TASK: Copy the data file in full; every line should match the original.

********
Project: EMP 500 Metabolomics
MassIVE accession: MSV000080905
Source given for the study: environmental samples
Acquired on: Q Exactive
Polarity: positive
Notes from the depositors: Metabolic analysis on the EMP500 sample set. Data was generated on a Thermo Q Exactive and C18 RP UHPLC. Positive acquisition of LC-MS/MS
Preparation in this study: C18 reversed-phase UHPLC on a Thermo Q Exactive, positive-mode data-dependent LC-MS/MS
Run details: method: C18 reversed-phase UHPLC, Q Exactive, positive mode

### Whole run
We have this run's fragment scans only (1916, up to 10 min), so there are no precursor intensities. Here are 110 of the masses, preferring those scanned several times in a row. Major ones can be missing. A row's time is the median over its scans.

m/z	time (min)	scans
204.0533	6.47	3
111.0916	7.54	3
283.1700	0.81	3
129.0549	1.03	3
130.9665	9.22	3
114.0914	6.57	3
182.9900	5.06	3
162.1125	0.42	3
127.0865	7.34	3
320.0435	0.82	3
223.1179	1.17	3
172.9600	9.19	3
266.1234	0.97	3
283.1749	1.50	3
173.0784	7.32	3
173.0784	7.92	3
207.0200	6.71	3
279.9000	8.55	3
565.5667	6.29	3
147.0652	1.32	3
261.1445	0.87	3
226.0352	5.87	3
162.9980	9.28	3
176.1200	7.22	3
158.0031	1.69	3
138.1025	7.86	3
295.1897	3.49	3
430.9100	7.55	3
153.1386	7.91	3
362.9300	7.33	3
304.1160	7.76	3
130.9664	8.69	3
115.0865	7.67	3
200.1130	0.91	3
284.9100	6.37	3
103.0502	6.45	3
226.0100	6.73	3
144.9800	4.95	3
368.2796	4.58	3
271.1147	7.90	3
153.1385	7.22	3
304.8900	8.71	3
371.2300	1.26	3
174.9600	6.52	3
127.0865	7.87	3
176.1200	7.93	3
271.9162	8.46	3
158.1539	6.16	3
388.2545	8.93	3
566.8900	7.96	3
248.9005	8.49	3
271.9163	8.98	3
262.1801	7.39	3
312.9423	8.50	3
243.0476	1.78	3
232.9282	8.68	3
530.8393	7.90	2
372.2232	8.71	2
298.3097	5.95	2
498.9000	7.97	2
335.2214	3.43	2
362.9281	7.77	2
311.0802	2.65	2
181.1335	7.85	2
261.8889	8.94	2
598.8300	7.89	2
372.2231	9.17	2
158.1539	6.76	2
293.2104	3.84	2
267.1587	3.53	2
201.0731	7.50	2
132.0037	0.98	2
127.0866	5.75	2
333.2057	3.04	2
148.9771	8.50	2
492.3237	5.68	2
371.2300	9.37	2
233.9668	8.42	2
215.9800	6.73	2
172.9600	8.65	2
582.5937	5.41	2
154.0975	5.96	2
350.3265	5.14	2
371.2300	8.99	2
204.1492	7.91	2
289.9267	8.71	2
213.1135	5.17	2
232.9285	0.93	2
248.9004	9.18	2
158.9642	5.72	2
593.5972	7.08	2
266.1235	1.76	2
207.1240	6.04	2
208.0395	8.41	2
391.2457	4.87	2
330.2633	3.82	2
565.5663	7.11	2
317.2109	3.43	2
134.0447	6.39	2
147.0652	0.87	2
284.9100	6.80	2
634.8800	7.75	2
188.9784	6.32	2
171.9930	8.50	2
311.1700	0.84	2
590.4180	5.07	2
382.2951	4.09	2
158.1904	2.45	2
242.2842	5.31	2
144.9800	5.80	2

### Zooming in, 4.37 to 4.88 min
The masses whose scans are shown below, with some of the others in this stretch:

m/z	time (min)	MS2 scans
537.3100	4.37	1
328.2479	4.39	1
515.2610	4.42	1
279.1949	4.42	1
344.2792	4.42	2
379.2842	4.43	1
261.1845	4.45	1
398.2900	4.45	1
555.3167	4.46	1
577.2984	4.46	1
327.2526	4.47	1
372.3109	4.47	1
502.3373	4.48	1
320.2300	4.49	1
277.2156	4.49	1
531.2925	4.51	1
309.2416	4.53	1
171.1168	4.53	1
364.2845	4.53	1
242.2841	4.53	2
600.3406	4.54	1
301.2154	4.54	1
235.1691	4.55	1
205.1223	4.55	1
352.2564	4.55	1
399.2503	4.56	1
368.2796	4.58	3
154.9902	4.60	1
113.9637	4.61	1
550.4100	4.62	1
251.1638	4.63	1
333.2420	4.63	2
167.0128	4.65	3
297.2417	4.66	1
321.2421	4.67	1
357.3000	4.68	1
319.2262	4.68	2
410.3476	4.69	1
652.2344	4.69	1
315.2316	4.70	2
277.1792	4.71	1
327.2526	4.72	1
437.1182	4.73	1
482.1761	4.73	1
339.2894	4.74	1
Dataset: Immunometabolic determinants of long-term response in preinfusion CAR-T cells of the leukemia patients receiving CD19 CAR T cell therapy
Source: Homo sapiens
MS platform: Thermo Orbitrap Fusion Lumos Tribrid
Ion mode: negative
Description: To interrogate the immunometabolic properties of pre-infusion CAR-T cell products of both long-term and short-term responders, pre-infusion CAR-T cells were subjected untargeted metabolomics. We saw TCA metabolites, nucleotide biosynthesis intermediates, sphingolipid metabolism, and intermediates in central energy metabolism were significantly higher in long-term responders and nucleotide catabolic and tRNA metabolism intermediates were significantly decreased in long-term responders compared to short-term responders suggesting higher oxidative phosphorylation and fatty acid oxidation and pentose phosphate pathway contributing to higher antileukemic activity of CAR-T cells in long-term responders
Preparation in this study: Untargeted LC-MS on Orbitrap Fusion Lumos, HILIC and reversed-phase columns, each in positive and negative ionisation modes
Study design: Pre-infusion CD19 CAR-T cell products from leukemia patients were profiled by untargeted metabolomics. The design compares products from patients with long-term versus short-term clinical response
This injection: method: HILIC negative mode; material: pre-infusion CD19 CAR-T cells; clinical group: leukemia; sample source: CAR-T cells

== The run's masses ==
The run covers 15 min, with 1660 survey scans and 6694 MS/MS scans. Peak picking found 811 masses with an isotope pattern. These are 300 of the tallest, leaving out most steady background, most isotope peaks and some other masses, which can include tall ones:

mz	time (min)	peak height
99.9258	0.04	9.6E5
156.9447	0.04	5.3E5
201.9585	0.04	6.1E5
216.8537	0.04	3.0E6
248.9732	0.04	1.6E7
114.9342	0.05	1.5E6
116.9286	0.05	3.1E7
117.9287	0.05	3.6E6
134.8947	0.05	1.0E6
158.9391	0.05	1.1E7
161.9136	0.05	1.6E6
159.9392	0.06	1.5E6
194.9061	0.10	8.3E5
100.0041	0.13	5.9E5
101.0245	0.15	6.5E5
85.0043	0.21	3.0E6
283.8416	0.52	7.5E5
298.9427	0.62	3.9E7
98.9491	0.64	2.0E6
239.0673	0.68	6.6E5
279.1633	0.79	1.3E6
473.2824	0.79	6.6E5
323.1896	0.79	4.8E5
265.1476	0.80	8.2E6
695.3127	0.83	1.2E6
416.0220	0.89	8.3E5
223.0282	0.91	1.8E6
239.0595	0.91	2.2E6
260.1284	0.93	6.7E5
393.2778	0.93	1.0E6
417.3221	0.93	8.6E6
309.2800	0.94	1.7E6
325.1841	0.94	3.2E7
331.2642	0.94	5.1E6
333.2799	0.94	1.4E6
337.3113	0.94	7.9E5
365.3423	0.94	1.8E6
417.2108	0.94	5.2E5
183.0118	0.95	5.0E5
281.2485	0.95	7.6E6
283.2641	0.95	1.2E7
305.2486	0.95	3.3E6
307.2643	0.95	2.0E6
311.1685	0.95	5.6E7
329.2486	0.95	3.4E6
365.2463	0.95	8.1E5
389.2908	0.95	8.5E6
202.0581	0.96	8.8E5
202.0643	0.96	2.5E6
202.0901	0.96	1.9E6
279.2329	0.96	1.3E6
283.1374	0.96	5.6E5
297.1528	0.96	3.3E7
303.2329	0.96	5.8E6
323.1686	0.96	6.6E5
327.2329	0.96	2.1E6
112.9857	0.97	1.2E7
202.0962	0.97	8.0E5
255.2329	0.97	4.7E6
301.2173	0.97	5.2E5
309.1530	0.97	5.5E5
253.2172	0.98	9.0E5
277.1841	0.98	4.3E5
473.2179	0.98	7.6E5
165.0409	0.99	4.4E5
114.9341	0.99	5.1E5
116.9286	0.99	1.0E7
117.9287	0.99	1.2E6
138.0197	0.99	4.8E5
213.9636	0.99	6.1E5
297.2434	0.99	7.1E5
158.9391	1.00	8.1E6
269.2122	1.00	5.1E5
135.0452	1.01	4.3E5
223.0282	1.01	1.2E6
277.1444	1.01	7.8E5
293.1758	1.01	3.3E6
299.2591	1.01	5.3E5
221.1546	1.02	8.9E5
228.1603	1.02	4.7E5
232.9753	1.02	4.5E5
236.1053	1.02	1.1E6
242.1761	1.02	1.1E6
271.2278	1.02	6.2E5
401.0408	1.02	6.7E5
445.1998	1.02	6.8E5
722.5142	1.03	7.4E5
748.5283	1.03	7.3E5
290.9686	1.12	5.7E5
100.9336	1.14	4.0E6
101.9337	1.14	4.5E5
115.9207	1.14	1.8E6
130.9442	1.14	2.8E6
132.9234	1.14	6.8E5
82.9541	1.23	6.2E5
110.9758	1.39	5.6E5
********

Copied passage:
Project: EMP 500 Metabolomics
MassIVE accession: MSV000080905
Source given for the study: environmental samples
Acquired on: Q Exactive
Polarity: positive
Notes from the depositors: Metabolic analysis on the EMP500 sample set. Data was generated on a Thermo Q Exactive and C18 RP UHPLC. Positive acquisition of LC-MS/MS
Preparation in this study: C18 reversed-phase UHPLC on a Thermo Q Exactive, positive-mode data-dependent LC-MS/MS
Run details: method: C18 reversed-phase UHPLC, Q Exactive, positive mode

### Whole run
We have this run's fragment scans only (1916, up to 10 min), so there are no precursor intensities. Here are 110 of the masses, preferring those scanned several times in a row. Major ones can be missing. A row's time is the median over its scans.

m/z	time (min)	scans
204.0533	6.47	3
111.0916	7.54	3
283.1700	0.81	3
129.0549	1.03	3
130.9665	9.22	3
114.0914	6.57	3
182.9900	5.06	3
162.1125	0.42	3
127.0865	7.34	3
320.0435	0.82	3
223.1179	1.17	3
172.9600	9.19	3
266.1234	0.97	3
283.1749	1.50	3
173.0784	7.32	3
173.0784	7.92	3
207.0200	6.71	3
279.9000	8.55	3
565.5667	6.29	3
147.0652	1.32	3
261.1445	0.87	3
226.0352	5.87	3
162.9980	9.28	3
176.1200	7.22	3
158.0031	1.69	3
138.1025	7.86	3
295.1897	3.49	3
430.9100	7.55	3
153.1386	7.91	3
362.9300	7.33	3
304.1160	7.76	3
130.9664	8.69	3
115.0865	7.67	3
200.1130	0.91	3
284.9100	6.37	3
103.0502	6.45	3
226.0100	6.73	3
144.9800	4.95	3
368.2796	4.58	3
271.1147	7.90	3
153.1385	7.22	3
304.8900	8.71	3
371.2300	1.26	3
174.9600	6.52	3
127.0865	7.87	3
176.1200	7.93	3
271.9162	8.46	3
158.1539	6.16	3
388.2545	8.93	3
566.8900	7.96	3
248.9005	8.49	3
271.9163	8.98	3
262.1801	7.39	3
312.9423	8.50	3
243.0476	1.78	3
232.9282	8.68	3
530.8393	7.90	2
372.2232	8.71	2
298.3097	5.95	2
498.9000	7.97	2
335.2214	3.43	2
362.9281	7.77	2
311.0802	2.65	2
181.1335	7.85	2
261.8889	8.94	2
598.8300	7.89	2
372.2231	9.17	2
158.1539	6.76	2
293.2104	3.84	2
267.1587	3.53	2
201.0731	7.50	2
132.0037	0.98	2
127.0866	5.75	2
333.2057	3.04	2
148.9771	8.50	2
492.3237	5.68	2
371.2300	9.37	2
233.9668	8.42	2
215.9800	6.73	2
172.9600	8.65	2
582.5937	5.41	2
154.0975	5.96	2
350.3265	5.14	2
371.2300	8.99	2
204.1492	7.91	2
289.9267	8.71	2
213.1135	5.17	2
232.9285	0.93	2
248.9004	9.18	2
158.9642	5.72	2
593.5972	7.08	2
266.1235	1.76	2
207.1240	6.04	2
208.0395	8.41	2
391.2457	4.87	2
330.2633	3.82	2
565.5663	7.11	2
317.2109	3.43	2
134.0447	6.39	2
147.0652	0.87	2
284.9100	6.80	2
634.8800	7.75	2
188.9784	6.32	2
171.9930	8.50	2
311.1700	0.84	2
590.4180	5.07	2
382.2951	4.09	2
158.1904	2.45	2
242.2842	5.31	2
144.9800	5.80	2

### Zooming in, 4.37 to 4.88 min
The masses whose scans are shown below, with some of the others in this stretch:

m/z	time (min)	MS2 scans
537.3100	4.37	1
328.2479	4.39	1
515.2610	4.42	1
279.1949	4.42	1
344.2792	4.42	2
379.2842	4.43	1
261.1845	4.45	1
398.2900	4.45	1
555.3167	4.46	1
577.2984	4.46	1
327.2526	4.47	1
372.3109	4.47	1
502.3373	4.48	1
320.2300	4.49	1
277.2156	4.49	1
531.2925	4.51	1
309.2416	4.53	1
171.1168	4.53	1
364.2845	4.53	1
242.2841	4.53	2
600.3406	4.54	1
301.2154	4.54	1
235.1691	4.55	1
205.1223	4.55	1
352.2564	4.55	1
399.2503	4.56	1
368.2796	4.58	3
154.9902	4.60	1
113.9637	4.61	1
550.4100	4.62	1
251.1638	4.63	1
333.2420	4.63	2
167.0128	4.65	3
297.2417	4.66	1
321.2421	4.67	1
357.3000	4.68	1
319.2262	4.68	2
410.3476	4.69	1
652.2344	4.69	1
315.2316	4.70	2
277.1792	4.71	1
327.2526	4.72	1
437.1182	4.73	1
482.1761	4.73	1
339.2894	4.74	1
Dataset: Immunometabolic determinants of long-term response in preinfusion CAR-T cells of the leukemia patients receiving CD19 CAR T cell therapy
Source: Homo sapiens
MS platform: Thermo Orbitrap Fusion Lumos Tribrid
Ion mode: negative
Description: To interrogate the immunometabolic properties of pre-infusion CAR-T cell products of both long-term and short-term responders, pre-infusion CAR-T cells were subjected untargeted metabolomics. We saw TCA metabolites, nucleotide biosynthesis intermediates, sphingolipid metabolism, and intermediates in central energy metabolism were significantly higher in long-term responders and nucleotide catabolic and tRNA metabolism intermediates were significantly decreased in long-term responders compared to short-term responders suggesting higher oxidative phosphorylation and fatty acid oxidation and pentose phosphate pathway contributing to higher antileukemic activity of CAR-T cells in long-term responders
Preparation in this study: Untargeted LC-MS on Orbitrap Fusion Lumos, HILIC and reversed-phase columns, each in positive and negative ionisation modes
Study design: Pre-infusion CD19 CAR-T cell products from leukemia patients were profiled by untargeted metabolomics. The design compares products from patients with long-term versus short-term clinical response
This injection: method: HILIC negative mode; material: pre-infusion CD19 CAR-T cells; clinical group: leukemia; sample source: CAR-T cells

== The run's masses ==
The run covers 15 min, with 1660 survey scans and 6694 MS/MS scans. Peak picking found 811 masses with an isotope pattern. These are 300 of the tallest, leaving out most steady background, most isotope peaks and some other masses, which can include tall ones:

mz	time (min)	peak height
99.9258	0.04	9.6E5
156.9447	0.04	5.3E5
201.9585	0.04	6.1E5
216.8537	0.04	3.0E6
248.9732	0.04	1.6E7
114.9342	0.05	1.5E6
116.9286	0.05	3.1E7
117.9287	0.05	3.6E6
134.8947	0.05	1.0E6
158.9391	0.05	1.1E7
161.9136	0.05	1.6E6
159.9392	0.06	1.5E6
194.9061	0.10	8.3E5
100.0041	0.13	5.9E5
101.0245	0.15	6.5E5
85.0043	0.21	3.0E6
283.8416	0.52	7.5E5
298.9427	0.62	3.9E7
98.9491	0.64	2.0E6
239.0673	0.68	6.6E5
279.1633	0.79	1.3E6
473.2824	0.79	6.6E5
323.1896	0.79	4.8E5
265.1476	0.80	8.2E6
695.3127	0.83	1.2E6
416.0220	0.89	8.3E5
223.0282	0.91	1.8E6
239.0595	0.91	2.2E6
260.1284	0.93	6.7E5
393.2778	0.93	1.0E6
417.3221	0.93	8.6E6
309.2800	0.94	1.7E6
325.1841	0.94	3.2E7
331.2642	0.94	5.1E6
333.2799	0.94	1.4E6
337.3113	0.94	7.9E5
365.3423	0.94	1.8E6
417.2108	0.94	5.2E5
183.0118	0.95	5.0E5
281.2485	0.95	7.6E6
283.2641	0.95	1.2E7
305.2486	0.95	3.3E6
307.2643	0.95	2.0E6
311.1685	0.95	5.6E7
329.2486	0.95	3.4E6
365.2463	0.95	8.1E5
389.2908	0.95	8.5E6
202.0581	0.96	8.8E5
202.0643	0.96	2.5E6
202.0901	0.96	1.9E6
279.2329	0.96	1.3E6
283.1374	0.96	5.6E5
297.1528	0.96	3.3E7
303.2329	0.96	5.8E6
323.1686	0.96	6.6E5
327.2329	0.96	2.1E6
112.9857	0.97	1.2E7
202.0962	0.97	8.0E5
255.2329	0.97	4.7E6
301.2173	0.97	5.2E5
309.1530	0.97	5.5E5
253.2172	0.98	9.0E5
277.1841	0.98	4.3E5
473.2179	0.98	7.6E5
165.0409	0.99	4.4E5
114.9341	0.99	5.1E5
116.9286	0.99	1.0E7
117.9287	0.99	1.2E6
138.0197	0.99	4.8E5
213.9636	0.99	6.1E5
297.2434	0.99	7.1E5
158.9391	1.00	8.1E6
269.2122	1.00	5.1E5
135.0452	1.01	4.3E5
223.0282	1.01	1.2E6
277.1444	1.01	7.8E5
293.1758	1.01	3.3E6
299.2591	1.01	5.3E5
221.1546	1.02	8.9E5
228.1603	1.02	4.7E5
232.9753	1.02	4.5E5
236.1053	1.02	1.1E6
242.1761	1.02	1.1E6
271.2278	1.02	6.2E5
401.0408	1.02	6.7E5
445.1998	1.02	6.8E5
722.5142	1.03	7.4E5
748.5283	1.03	7.3E5
290.9686	1.12	5.7E5
100.9336	1.14	4.0E6
101.9337	1.14	4.5E5
115.9207	1.14	1.8E6
130.9442	1.14	2.8E6
132.9234	1.14	6.8E5
82.9541	1.23	6.2E5
110.9758	1.39	5.6E5